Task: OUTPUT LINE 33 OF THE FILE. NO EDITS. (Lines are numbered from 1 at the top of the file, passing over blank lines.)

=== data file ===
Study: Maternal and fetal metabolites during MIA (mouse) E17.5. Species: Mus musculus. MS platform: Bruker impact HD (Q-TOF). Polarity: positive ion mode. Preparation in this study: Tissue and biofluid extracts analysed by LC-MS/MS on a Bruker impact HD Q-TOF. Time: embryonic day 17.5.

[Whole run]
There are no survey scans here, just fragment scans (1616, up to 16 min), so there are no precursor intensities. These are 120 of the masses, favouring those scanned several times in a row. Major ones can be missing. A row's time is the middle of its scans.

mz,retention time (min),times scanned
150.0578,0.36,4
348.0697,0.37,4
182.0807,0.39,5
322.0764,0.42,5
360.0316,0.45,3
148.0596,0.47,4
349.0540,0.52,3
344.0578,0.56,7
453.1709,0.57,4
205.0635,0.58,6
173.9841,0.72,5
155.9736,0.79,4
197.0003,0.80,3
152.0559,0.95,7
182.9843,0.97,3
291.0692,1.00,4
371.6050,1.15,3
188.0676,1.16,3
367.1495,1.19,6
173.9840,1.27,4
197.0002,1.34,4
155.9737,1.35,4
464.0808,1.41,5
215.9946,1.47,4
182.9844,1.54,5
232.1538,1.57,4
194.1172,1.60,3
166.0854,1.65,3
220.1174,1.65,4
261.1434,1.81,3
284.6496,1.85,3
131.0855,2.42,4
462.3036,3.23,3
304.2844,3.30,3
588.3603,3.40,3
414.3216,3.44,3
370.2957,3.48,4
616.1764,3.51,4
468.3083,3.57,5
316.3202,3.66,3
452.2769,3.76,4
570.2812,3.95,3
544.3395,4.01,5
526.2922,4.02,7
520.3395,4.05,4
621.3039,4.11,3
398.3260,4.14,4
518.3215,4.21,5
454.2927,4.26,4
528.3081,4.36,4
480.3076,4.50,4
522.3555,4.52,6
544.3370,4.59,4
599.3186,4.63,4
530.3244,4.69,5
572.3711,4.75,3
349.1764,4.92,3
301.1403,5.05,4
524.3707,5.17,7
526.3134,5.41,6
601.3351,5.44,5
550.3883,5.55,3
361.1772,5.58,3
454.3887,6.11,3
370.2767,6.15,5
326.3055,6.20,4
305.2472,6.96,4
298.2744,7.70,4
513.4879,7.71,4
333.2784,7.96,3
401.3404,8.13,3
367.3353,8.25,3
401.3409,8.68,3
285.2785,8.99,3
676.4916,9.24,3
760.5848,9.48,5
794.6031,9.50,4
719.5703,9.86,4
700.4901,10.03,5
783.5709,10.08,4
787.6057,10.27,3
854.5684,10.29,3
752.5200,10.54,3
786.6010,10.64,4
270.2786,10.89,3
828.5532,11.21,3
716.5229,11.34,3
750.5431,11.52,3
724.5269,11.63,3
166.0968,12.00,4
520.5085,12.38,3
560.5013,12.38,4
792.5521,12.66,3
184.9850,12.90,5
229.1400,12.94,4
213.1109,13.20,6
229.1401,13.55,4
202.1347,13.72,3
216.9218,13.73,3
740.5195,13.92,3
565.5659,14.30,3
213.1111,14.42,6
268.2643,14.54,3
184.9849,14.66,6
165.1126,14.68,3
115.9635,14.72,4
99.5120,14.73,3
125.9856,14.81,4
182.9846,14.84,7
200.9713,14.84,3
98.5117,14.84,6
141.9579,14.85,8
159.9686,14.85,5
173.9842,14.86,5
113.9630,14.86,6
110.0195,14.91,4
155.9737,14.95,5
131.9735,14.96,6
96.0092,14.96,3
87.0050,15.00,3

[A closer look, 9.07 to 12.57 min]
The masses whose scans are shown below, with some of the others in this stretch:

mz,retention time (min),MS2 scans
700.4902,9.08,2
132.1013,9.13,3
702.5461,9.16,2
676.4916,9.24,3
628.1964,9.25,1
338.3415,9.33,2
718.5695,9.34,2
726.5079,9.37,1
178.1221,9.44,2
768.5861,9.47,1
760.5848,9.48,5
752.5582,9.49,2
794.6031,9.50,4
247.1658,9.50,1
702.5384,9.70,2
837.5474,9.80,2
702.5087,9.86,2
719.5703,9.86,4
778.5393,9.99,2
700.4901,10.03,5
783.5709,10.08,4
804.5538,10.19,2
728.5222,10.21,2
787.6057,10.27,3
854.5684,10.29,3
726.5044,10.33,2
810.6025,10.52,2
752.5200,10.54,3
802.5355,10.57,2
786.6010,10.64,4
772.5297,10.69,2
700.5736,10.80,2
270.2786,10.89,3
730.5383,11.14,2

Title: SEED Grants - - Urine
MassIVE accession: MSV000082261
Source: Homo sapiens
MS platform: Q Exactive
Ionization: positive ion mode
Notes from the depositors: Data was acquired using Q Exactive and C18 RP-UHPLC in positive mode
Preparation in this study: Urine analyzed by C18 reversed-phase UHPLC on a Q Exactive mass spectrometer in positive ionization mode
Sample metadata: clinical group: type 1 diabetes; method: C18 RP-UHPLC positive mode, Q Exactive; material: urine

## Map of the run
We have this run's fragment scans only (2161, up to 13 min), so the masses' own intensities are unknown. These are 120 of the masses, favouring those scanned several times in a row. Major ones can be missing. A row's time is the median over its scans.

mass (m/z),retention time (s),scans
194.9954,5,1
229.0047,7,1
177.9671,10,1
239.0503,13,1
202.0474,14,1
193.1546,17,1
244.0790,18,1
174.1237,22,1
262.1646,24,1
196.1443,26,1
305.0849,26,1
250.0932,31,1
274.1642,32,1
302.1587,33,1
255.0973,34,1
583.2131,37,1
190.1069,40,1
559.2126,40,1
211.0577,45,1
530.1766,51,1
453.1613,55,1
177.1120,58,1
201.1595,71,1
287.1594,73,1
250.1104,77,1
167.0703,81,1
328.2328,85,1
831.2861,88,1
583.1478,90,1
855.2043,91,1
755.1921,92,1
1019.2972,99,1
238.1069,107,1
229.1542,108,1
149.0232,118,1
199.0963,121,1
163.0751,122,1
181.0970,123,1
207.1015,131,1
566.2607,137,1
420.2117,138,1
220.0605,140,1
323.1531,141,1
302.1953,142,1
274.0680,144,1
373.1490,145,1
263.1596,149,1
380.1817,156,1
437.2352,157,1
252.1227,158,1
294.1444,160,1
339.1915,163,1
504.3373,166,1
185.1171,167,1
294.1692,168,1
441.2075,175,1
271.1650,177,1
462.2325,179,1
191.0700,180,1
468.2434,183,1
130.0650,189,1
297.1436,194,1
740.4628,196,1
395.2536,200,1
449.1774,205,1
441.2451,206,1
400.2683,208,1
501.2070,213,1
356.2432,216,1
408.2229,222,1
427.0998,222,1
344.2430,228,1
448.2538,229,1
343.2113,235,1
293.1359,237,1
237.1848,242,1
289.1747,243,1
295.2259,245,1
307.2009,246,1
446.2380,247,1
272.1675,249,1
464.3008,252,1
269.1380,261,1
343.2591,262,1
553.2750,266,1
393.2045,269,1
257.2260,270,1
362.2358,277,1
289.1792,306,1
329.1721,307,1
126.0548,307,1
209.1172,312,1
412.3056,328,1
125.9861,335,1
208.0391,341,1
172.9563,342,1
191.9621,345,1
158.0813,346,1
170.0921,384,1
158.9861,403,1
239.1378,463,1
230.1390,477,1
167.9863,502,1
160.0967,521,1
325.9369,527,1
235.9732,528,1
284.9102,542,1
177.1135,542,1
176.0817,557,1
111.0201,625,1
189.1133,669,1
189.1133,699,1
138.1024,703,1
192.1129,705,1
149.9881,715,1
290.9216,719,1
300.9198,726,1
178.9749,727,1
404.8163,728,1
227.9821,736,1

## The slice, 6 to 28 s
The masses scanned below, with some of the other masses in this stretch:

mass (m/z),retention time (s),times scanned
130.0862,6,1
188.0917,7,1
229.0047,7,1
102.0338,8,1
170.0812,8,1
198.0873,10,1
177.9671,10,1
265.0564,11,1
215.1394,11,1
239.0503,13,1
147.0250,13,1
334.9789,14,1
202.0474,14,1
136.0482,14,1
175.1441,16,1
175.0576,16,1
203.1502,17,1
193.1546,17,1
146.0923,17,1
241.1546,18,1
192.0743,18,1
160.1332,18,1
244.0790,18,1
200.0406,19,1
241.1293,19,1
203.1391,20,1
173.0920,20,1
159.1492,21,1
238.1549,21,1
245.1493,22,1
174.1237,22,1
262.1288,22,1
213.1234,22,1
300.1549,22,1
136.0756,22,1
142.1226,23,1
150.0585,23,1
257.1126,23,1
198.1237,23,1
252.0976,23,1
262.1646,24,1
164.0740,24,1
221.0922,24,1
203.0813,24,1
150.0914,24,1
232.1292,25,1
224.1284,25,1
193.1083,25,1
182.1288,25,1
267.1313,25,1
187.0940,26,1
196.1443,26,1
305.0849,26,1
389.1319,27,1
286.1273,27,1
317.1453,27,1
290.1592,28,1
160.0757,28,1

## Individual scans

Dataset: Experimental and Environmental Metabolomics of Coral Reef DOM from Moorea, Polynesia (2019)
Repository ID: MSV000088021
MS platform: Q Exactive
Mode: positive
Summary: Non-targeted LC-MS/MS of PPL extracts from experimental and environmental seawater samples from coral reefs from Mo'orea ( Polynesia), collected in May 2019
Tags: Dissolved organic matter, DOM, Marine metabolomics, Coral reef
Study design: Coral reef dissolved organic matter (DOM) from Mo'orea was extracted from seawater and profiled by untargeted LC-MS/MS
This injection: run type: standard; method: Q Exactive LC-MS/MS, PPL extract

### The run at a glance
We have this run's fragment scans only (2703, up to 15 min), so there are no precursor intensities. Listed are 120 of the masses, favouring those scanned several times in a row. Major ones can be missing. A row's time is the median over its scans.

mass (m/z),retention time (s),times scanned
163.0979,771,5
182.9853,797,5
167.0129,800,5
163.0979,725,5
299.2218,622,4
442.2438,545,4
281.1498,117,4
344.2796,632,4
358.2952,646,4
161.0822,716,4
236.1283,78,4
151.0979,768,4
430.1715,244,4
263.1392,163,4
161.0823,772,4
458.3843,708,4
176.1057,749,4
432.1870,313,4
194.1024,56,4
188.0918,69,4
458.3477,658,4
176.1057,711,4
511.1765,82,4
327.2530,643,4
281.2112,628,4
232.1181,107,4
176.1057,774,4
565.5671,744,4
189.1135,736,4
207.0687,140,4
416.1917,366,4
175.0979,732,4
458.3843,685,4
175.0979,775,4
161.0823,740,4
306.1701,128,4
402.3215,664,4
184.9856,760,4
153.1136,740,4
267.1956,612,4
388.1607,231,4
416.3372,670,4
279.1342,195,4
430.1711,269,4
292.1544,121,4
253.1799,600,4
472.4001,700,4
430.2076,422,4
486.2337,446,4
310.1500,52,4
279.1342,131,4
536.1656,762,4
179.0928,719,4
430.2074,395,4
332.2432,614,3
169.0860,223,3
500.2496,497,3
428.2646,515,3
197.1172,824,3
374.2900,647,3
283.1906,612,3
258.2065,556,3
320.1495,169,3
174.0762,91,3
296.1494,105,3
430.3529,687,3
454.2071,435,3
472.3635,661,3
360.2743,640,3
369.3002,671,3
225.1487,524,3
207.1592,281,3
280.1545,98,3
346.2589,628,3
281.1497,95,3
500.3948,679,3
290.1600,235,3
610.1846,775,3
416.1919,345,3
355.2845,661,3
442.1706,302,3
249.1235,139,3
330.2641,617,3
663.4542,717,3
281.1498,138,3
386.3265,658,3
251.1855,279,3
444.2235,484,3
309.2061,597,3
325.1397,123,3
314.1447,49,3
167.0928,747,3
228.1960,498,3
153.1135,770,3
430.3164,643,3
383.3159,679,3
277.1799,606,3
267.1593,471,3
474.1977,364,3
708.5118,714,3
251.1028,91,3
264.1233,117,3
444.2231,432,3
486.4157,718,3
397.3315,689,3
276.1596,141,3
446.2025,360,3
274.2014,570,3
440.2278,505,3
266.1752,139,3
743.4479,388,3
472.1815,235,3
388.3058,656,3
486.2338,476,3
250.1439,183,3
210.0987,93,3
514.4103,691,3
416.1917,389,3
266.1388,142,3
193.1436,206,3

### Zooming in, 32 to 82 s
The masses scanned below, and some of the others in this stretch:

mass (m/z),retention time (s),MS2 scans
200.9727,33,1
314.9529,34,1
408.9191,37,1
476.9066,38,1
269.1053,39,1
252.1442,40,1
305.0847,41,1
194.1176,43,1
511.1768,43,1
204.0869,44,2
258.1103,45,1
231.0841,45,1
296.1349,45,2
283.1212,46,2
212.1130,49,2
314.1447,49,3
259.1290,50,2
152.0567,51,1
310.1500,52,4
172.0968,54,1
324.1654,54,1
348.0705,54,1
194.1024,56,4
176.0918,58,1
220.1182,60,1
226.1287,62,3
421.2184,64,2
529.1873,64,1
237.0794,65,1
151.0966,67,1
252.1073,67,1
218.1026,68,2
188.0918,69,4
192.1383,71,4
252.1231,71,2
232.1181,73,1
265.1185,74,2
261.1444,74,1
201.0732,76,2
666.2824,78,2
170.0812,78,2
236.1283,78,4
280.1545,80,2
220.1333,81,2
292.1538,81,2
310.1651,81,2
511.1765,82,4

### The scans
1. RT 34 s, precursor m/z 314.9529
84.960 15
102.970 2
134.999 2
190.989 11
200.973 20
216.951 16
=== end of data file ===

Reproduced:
220.1174,1.65,4